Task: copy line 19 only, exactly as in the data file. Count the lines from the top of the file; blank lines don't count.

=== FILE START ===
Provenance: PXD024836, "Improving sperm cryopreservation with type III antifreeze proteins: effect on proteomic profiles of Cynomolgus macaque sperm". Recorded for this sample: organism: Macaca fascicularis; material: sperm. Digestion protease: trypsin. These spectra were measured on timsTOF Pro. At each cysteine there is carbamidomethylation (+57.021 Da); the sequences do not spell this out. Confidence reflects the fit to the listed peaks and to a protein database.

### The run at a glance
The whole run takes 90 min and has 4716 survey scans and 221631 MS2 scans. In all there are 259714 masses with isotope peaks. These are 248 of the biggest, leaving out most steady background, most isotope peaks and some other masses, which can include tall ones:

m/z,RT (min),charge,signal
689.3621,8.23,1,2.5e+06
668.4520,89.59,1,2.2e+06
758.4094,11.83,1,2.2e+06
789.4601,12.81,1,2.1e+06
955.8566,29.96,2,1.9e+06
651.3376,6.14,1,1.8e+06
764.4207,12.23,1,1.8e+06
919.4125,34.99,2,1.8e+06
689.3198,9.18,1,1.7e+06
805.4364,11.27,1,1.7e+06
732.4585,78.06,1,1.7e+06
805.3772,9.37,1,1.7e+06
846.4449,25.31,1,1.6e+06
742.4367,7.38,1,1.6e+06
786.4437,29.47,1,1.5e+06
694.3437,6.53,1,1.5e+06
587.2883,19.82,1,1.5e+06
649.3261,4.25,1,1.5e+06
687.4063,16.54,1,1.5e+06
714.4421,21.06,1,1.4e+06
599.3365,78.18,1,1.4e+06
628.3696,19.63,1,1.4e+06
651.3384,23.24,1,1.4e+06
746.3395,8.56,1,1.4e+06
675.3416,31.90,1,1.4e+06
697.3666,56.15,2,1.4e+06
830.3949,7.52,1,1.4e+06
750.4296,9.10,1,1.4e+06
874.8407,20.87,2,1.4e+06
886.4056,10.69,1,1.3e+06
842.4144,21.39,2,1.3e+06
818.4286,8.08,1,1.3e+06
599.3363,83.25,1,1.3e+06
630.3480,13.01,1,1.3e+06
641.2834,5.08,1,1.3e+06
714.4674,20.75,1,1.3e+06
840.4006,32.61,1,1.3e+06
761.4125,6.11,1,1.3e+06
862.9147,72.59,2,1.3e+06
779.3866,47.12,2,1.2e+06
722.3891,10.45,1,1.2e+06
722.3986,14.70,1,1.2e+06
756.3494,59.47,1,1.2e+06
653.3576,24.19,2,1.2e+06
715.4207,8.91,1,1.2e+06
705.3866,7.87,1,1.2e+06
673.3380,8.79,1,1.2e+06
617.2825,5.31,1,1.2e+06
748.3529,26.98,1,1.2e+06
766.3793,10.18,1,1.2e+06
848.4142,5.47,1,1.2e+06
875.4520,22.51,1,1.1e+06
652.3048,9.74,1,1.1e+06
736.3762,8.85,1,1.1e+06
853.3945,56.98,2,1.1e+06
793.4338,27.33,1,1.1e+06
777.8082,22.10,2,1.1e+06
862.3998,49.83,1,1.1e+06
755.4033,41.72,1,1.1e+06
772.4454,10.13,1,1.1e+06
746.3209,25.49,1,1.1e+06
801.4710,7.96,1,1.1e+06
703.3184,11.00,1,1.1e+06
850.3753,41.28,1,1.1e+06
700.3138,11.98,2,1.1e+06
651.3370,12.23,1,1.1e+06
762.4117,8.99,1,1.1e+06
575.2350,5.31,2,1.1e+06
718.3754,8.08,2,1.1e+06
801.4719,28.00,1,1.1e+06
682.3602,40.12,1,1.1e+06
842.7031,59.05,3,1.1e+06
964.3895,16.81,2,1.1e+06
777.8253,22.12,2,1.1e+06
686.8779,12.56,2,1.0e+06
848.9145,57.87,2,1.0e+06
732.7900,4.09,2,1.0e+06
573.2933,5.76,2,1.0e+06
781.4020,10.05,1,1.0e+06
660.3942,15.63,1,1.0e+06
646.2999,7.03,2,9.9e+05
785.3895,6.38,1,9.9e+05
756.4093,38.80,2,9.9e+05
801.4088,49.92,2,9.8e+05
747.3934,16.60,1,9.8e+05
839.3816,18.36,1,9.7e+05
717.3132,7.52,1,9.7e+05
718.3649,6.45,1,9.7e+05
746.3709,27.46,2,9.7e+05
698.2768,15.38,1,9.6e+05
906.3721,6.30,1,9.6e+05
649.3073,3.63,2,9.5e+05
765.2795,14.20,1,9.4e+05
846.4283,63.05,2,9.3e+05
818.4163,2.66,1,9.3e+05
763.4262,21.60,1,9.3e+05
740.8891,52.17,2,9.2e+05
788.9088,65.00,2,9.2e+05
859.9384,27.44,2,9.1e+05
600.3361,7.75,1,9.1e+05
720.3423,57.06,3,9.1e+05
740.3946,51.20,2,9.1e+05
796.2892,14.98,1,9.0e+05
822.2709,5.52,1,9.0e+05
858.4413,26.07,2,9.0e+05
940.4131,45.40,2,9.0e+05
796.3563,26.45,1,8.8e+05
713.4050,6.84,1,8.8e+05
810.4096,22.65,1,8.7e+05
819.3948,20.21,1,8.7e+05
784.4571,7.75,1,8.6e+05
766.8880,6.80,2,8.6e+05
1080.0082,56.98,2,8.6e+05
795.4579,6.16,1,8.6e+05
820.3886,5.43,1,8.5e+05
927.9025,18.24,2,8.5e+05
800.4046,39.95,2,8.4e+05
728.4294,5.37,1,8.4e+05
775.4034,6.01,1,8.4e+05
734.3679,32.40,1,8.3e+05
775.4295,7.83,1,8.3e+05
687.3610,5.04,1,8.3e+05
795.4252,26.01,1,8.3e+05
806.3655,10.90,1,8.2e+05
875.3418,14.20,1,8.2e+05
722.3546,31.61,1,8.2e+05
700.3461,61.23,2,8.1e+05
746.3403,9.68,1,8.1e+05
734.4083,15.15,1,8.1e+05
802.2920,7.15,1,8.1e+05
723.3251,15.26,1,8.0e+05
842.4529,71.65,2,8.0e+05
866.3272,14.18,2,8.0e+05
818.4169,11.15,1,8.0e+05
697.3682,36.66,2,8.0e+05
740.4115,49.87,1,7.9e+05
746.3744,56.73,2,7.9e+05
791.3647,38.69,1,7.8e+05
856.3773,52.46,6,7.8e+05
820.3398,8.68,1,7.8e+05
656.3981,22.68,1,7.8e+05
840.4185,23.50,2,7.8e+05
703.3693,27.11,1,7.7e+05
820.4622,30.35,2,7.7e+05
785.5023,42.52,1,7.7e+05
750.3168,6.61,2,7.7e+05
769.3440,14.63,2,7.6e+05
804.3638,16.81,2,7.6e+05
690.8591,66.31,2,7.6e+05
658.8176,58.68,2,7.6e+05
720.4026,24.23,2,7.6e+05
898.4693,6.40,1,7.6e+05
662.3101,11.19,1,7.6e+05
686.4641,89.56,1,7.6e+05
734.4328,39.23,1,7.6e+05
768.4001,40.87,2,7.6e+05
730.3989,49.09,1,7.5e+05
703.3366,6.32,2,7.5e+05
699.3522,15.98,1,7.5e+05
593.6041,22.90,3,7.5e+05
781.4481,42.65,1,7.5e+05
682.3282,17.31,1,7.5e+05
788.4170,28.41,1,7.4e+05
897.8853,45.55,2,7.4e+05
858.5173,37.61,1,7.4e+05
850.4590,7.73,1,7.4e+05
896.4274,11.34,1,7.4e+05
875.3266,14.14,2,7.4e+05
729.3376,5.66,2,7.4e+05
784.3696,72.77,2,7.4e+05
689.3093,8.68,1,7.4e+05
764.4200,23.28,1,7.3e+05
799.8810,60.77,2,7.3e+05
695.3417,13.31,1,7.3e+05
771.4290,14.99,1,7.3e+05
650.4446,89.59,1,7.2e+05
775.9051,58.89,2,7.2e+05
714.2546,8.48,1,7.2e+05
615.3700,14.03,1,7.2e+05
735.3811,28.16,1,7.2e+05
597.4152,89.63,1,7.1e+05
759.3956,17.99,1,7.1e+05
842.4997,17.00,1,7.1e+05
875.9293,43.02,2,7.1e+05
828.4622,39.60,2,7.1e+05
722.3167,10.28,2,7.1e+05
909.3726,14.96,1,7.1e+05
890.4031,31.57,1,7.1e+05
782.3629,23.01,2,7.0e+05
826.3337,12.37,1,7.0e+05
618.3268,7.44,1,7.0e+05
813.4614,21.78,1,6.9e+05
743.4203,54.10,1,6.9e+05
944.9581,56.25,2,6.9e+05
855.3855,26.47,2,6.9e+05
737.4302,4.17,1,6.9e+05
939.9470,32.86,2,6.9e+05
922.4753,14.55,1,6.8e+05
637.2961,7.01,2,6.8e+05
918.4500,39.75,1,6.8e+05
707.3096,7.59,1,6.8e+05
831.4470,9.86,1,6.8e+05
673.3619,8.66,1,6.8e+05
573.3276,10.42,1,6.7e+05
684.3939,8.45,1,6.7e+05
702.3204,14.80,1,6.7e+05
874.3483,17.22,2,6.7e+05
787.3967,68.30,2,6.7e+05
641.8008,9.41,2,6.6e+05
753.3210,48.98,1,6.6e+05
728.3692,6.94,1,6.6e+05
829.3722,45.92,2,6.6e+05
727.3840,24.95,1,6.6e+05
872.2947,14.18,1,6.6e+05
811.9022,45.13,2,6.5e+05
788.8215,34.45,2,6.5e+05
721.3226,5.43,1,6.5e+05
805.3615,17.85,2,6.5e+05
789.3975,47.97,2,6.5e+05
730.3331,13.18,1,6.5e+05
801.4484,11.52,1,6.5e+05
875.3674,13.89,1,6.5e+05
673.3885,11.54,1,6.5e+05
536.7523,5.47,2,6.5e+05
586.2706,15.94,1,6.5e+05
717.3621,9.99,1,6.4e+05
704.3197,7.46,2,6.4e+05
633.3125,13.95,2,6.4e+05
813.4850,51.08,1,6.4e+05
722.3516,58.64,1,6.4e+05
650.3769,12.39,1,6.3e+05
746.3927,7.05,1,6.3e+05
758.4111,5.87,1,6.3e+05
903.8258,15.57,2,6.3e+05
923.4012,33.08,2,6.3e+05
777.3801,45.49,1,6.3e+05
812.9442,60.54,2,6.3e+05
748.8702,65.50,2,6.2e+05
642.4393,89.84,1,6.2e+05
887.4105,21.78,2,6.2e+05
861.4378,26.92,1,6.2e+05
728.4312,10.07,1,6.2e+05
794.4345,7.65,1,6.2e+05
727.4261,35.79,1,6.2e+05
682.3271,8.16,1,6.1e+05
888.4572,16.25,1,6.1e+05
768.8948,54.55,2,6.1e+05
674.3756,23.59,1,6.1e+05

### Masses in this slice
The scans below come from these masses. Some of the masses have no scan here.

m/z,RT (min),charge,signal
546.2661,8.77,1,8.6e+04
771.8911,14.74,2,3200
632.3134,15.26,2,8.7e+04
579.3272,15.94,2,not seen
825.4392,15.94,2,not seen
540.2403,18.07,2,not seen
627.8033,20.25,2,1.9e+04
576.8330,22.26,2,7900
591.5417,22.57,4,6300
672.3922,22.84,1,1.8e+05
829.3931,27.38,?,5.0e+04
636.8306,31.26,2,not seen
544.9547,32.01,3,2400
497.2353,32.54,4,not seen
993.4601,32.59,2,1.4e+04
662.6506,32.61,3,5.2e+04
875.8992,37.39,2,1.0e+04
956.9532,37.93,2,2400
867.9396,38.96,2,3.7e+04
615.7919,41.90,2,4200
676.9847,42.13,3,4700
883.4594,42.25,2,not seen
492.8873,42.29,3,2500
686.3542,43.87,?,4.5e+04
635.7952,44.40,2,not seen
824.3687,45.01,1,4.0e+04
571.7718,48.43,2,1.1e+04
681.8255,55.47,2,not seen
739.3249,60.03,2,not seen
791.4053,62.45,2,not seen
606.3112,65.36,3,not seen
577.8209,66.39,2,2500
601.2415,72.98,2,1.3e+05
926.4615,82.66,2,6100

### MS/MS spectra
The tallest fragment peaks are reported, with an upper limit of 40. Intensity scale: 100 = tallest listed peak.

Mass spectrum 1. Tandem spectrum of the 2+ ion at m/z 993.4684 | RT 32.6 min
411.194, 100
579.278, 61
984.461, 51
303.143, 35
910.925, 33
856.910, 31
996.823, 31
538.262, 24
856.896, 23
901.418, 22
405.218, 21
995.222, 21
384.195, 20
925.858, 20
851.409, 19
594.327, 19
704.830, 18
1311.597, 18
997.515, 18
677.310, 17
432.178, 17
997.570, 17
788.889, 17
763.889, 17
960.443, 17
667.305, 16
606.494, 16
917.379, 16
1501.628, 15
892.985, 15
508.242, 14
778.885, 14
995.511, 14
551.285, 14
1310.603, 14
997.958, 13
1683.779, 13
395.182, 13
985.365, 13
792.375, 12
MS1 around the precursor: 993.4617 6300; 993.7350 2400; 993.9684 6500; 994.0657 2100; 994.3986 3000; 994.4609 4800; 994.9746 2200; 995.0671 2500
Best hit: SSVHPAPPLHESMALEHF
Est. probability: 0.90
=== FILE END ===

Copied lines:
786.4437,29.47,1,1.5e+06